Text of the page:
I wanted to say that I think the worst thing about what is happening is that the “good” reviewers are getting a bad rap. Not all of us actually run out and sell them with or without reading them. (Plus I know several who if you put a crease in the spine you are committing book abuse.) I love mine and collect them all faithfully. I think it is an honor to get an actual ARC.

    Also as a review website owner I can say that if I ever found out about one of our reviewers selling ARC’s anywhere there would be action taken. I do hope they can track them down somehow at least for some retribution.

  26. 26
    Jane says:

    1.  The distribution right of the ARC is the publishers.  You authors sell that to the publishers in exchange for advances and royalties.  The publisher has the right to determine the method of distribution. Maybe the contract says differently but that’s my understanding.  Authors own the copyright of the work but have given up the right of publication and distribution for the ones published.  You can’t print up books of your own and sell them.  Authors can’t even use characters from one series in another series for a different publisher because they don’t own the rights to those characters.

    2.  Who cares if they are uncorrected proofs?  Are you telling us readers that there are huge, significant changes between the ARC and the final version so that if a reader doesn’t like the ARC she will like the final version?

    3.  The reviewer owes the author nothing.  NOTHING.  Is the author paying for the review?  Is the reviewer somehow indebted to the author?  How does the reviewer owe anything to the author?  WHy the sense of outraged entitlement?

    4.  How is the sale of ARCs truly hurting an author?  Can some author point out where the sales declined because someone bought an ARC off ebay? 

    5.  Readers do not owe authors anything either.  We do not have to read the books.  We do not have to buy the books.  We can choose to engage in swaps, buy from UBS, or lend them from the library.  We are not responsible for feeding anyone’s children, sending them to college or in anyway supporting an author unless we so desire.  Jaysus, as Kel, said, get over yourselves.  Worry more about your plot and characterization rather than some reviewer not reading your book and making $50 bucks off of it. 

    I give away free stuff in my job that allows others to make a buck at my benefit.  I figure its the price of doing business and that those people might just be happy enough to come back to me.  Maybe that’s something authors should think about.

  27. 27
    Sara Donati says:

    Jane, you said:

    “Authors can’t even use characters from one series in another series for a different publisher because they don’t own the rights to those characters.”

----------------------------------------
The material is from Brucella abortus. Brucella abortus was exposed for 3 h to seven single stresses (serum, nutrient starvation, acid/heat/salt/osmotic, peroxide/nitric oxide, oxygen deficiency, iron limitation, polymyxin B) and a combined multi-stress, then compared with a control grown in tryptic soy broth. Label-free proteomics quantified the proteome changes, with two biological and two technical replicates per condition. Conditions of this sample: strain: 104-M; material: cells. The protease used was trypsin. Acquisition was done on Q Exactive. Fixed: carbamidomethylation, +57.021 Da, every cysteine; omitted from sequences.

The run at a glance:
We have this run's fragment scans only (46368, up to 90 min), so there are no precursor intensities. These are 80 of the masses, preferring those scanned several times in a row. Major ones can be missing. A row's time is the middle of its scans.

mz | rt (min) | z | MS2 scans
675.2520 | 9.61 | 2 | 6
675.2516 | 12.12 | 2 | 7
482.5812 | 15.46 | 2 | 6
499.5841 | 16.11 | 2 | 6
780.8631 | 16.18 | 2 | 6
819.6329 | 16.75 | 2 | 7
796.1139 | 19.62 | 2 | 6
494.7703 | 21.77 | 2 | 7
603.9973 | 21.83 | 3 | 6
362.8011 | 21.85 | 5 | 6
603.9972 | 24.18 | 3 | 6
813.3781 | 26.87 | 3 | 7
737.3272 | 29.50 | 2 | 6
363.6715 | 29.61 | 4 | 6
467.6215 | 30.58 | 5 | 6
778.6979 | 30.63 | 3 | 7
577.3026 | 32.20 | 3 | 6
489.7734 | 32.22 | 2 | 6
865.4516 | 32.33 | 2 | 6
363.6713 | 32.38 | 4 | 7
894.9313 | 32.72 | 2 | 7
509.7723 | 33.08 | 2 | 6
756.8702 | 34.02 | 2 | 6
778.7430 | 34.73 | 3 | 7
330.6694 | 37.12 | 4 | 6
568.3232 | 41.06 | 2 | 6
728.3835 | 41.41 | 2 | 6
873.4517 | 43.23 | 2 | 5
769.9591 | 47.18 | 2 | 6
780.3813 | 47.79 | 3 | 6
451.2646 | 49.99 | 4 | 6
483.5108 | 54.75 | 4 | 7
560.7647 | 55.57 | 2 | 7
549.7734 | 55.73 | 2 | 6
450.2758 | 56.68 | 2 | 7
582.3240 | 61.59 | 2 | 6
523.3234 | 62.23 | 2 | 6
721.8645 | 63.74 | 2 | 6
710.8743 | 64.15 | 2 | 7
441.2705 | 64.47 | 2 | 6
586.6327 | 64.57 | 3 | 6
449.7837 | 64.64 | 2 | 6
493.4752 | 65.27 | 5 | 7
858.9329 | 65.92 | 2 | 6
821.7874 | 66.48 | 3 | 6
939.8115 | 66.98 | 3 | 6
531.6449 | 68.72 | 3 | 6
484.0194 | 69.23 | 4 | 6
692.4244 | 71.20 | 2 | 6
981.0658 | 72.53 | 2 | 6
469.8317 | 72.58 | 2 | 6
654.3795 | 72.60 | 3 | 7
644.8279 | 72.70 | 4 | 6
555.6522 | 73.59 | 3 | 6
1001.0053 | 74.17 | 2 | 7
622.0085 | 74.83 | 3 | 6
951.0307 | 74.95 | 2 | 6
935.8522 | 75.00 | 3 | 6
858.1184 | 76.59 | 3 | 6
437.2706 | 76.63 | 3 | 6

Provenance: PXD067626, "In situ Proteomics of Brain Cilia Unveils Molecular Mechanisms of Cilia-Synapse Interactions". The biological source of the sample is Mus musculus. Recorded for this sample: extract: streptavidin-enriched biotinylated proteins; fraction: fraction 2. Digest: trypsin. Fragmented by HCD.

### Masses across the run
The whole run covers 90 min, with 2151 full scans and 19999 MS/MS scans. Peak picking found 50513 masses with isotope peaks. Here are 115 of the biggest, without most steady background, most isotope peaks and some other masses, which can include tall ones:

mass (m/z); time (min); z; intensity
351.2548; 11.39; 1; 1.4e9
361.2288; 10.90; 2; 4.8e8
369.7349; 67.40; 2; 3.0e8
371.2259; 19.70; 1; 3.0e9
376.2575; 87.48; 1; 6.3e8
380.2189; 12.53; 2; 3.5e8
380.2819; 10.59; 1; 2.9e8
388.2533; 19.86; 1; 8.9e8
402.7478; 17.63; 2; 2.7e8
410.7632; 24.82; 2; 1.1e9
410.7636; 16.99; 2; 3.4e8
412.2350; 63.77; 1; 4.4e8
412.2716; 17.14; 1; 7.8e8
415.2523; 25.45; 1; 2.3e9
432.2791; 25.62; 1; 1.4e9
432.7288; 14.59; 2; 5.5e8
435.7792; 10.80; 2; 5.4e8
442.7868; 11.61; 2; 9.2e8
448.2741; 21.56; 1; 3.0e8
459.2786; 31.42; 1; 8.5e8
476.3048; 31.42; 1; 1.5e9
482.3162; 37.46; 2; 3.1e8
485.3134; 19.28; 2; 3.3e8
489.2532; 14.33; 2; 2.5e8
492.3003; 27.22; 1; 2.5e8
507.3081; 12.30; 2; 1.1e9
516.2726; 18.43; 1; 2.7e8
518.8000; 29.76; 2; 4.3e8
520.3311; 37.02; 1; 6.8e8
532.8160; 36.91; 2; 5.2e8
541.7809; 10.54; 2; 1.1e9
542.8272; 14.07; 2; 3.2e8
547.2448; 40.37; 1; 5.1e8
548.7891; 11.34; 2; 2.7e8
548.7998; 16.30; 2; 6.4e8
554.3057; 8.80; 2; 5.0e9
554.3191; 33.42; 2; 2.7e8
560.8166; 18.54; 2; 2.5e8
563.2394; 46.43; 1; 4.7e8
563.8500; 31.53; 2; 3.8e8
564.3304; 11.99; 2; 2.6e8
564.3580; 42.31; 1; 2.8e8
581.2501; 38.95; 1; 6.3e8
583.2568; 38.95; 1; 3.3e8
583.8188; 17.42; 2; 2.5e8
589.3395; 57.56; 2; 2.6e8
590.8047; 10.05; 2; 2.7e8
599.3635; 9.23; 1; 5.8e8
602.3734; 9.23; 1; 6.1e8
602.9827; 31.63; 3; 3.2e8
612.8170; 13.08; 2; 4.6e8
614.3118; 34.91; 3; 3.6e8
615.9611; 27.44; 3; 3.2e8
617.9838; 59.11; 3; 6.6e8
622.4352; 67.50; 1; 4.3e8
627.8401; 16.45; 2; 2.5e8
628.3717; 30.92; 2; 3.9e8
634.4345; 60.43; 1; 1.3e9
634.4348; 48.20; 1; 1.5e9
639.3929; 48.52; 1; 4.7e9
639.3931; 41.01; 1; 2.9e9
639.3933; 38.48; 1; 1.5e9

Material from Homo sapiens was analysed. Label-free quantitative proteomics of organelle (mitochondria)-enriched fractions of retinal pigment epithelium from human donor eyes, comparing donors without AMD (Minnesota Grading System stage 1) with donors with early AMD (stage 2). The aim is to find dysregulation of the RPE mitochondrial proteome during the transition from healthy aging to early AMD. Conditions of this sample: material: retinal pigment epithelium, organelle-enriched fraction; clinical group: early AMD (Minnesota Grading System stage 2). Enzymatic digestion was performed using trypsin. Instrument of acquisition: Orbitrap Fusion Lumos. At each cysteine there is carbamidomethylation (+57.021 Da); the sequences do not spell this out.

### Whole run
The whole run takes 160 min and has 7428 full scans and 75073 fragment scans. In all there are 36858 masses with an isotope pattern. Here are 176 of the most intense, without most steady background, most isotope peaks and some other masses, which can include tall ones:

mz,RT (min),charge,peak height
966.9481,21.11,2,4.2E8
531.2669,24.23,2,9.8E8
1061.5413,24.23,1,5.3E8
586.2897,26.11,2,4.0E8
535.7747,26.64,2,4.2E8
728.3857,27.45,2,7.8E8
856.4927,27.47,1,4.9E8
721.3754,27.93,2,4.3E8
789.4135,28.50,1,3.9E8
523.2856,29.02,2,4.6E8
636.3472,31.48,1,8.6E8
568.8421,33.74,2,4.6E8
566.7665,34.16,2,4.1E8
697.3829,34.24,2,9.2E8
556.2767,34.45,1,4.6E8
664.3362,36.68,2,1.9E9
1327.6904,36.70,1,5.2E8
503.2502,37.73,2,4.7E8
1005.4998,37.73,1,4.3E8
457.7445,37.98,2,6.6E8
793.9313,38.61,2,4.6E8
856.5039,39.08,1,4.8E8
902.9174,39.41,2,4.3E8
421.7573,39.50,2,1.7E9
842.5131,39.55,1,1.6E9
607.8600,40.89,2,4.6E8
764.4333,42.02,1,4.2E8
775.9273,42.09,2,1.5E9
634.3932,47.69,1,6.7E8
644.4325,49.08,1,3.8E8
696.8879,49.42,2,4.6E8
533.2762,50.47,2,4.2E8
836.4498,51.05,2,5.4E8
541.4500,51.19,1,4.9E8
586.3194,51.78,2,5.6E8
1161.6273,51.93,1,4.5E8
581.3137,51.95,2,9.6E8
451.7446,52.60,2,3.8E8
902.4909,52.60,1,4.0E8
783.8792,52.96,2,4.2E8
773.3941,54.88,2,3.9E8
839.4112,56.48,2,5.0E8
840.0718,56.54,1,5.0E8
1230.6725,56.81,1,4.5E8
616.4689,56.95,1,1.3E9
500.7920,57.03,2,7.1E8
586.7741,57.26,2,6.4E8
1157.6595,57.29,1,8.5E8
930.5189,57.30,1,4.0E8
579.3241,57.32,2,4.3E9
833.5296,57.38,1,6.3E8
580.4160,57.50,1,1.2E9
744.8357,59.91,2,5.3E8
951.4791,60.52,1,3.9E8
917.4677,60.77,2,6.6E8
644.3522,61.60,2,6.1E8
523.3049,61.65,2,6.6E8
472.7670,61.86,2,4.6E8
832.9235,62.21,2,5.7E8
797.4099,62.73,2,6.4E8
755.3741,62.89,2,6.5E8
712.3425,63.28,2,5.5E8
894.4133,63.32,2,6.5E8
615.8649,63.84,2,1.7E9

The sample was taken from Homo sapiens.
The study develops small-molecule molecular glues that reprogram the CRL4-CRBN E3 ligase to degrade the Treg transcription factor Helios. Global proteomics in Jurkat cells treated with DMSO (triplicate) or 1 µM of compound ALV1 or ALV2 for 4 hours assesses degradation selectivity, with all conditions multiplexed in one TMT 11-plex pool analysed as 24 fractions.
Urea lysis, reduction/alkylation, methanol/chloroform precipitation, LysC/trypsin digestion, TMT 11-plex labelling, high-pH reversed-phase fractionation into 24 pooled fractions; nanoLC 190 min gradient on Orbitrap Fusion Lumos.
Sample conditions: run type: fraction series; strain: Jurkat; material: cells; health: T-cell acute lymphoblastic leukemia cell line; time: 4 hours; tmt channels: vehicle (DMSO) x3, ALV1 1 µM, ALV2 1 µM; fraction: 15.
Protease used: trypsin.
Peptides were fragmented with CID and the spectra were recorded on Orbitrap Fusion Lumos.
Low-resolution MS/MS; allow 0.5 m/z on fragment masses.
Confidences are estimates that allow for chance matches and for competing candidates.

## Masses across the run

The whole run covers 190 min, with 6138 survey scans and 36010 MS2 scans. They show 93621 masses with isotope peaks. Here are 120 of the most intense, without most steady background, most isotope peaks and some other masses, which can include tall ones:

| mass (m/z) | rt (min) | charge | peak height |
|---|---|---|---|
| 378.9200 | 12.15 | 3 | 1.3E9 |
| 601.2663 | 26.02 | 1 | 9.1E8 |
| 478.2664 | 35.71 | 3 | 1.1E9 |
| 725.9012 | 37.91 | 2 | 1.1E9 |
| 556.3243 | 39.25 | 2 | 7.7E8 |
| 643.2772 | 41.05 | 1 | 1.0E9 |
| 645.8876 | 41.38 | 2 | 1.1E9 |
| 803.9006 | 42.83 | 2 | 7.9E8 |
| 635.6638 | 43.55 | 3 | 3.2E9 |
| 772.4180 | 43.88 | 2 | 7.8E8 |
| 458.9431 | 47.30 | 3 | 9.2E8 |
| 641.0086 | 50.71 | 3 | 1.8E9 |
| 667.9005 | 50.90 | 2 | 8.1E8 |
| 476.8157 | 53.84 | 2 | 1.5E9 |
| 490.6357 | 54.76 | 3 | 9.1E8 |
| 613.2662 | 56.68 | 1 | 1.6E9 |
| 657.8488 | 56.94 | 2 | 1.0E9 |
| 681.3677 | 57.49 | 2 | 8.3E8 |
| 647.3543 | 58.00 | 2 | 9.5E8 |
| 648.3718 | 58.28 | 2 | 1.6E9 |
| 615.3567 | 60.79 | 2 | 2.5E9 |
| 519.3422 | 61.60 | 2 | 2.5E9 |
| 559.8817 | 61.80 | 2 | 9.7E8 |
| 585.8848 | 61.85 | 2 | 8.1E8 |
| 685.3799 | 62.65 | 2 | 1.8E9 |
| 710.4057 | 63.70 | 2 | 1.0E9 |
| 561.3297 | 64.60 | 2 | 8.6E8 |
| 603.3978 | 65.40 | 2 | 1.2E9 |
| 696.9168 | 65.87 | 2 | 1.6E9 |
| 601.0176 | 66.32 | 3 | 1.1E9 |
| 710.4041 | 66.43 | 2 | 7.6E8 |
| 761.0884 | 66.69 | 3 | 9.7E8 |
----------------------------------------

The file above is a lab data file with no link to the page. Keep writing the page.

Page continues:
Not true. My characters are mine, and I can take them anywhere. Where did you get this idea?

    Beyond that, I don’t think you and I have much to talk about. If you want me to get over myself, you might consider doing the same.

  28. 28
    SB Sarah says:

    1. I think part of the major suck factor, from a reviewer’s perspective, is that someone got a free copy for review and possibly turned around to profit from it, without reading and/or reviewing it. Man, that’s insulting. I know each and every person who send me an ARC is expecting me to read and review the book because I said I would. And I do. Sell it? That’s dishonest at the least and asshattish at the most.

    2. Given how competitive the market for publishing contracts is, that it’s partly based on sales figures and past history, and how much a first month or first week’s sale can affect future numbers, to see ARCs out before the book is published can potentially throw a wrench in the possible post-pub-date purchase stats.

    3. I don’t know how I’d feel if I were an author, but, given that it’s eBay and they have a miserable track record for pulling down listings and users that are fraudulent and unethical, I don’t know if there’s anything that can be done about the practice anyway.

  29. 29
    Jane says:

    to see ARCs out before the book is published can potentially throw a wrench in the possible post-pub-date purchase stats.

    How, though?  Wouldn’t the bad review (assuming that the reviewer sells it because he or she has no interest in reading it) be worse for post pub date ##s?  Or is the “any publicity is better than no publicity” the argument here? Because I truly don’t see the negative impact to an author in terms of book sales, but if someone can make a convincing argument, I could be swayed.  For the record, I have never received any review copies and if I did, I wouldn’t sell them. But I am not going to harangue a reader for buying them.

  30. 30
    Shaunee says:

    “The reviewer owes the author nothing.  NOTHING.  Is the author paying for the review?  Is the reviewer somehow indebted to the author?  How does the reviewer owe anything to the author?  WHy the sense of outraged entitlement?”

    From a business standpoint (I’m a marketer in the biz for 10 years) the reviewer made a good faith arrangement with the publisher, i.e. the author.  At the very least, a review should have been submitted.  A REVIEW.  ANY REVIEW.  SOMETHING THAT RESEMBLED THE IMPLIED PROMISE MADE BY THE REVIEWER.

    The auctioning of the ARC is quite outside the purview of any implication of the initial deal.

    If she planed never to review the ARC or to sell it on Ebay then she should called herself a thief or a seller, but NOT a reviewer.

    And that’s all I have to say about that.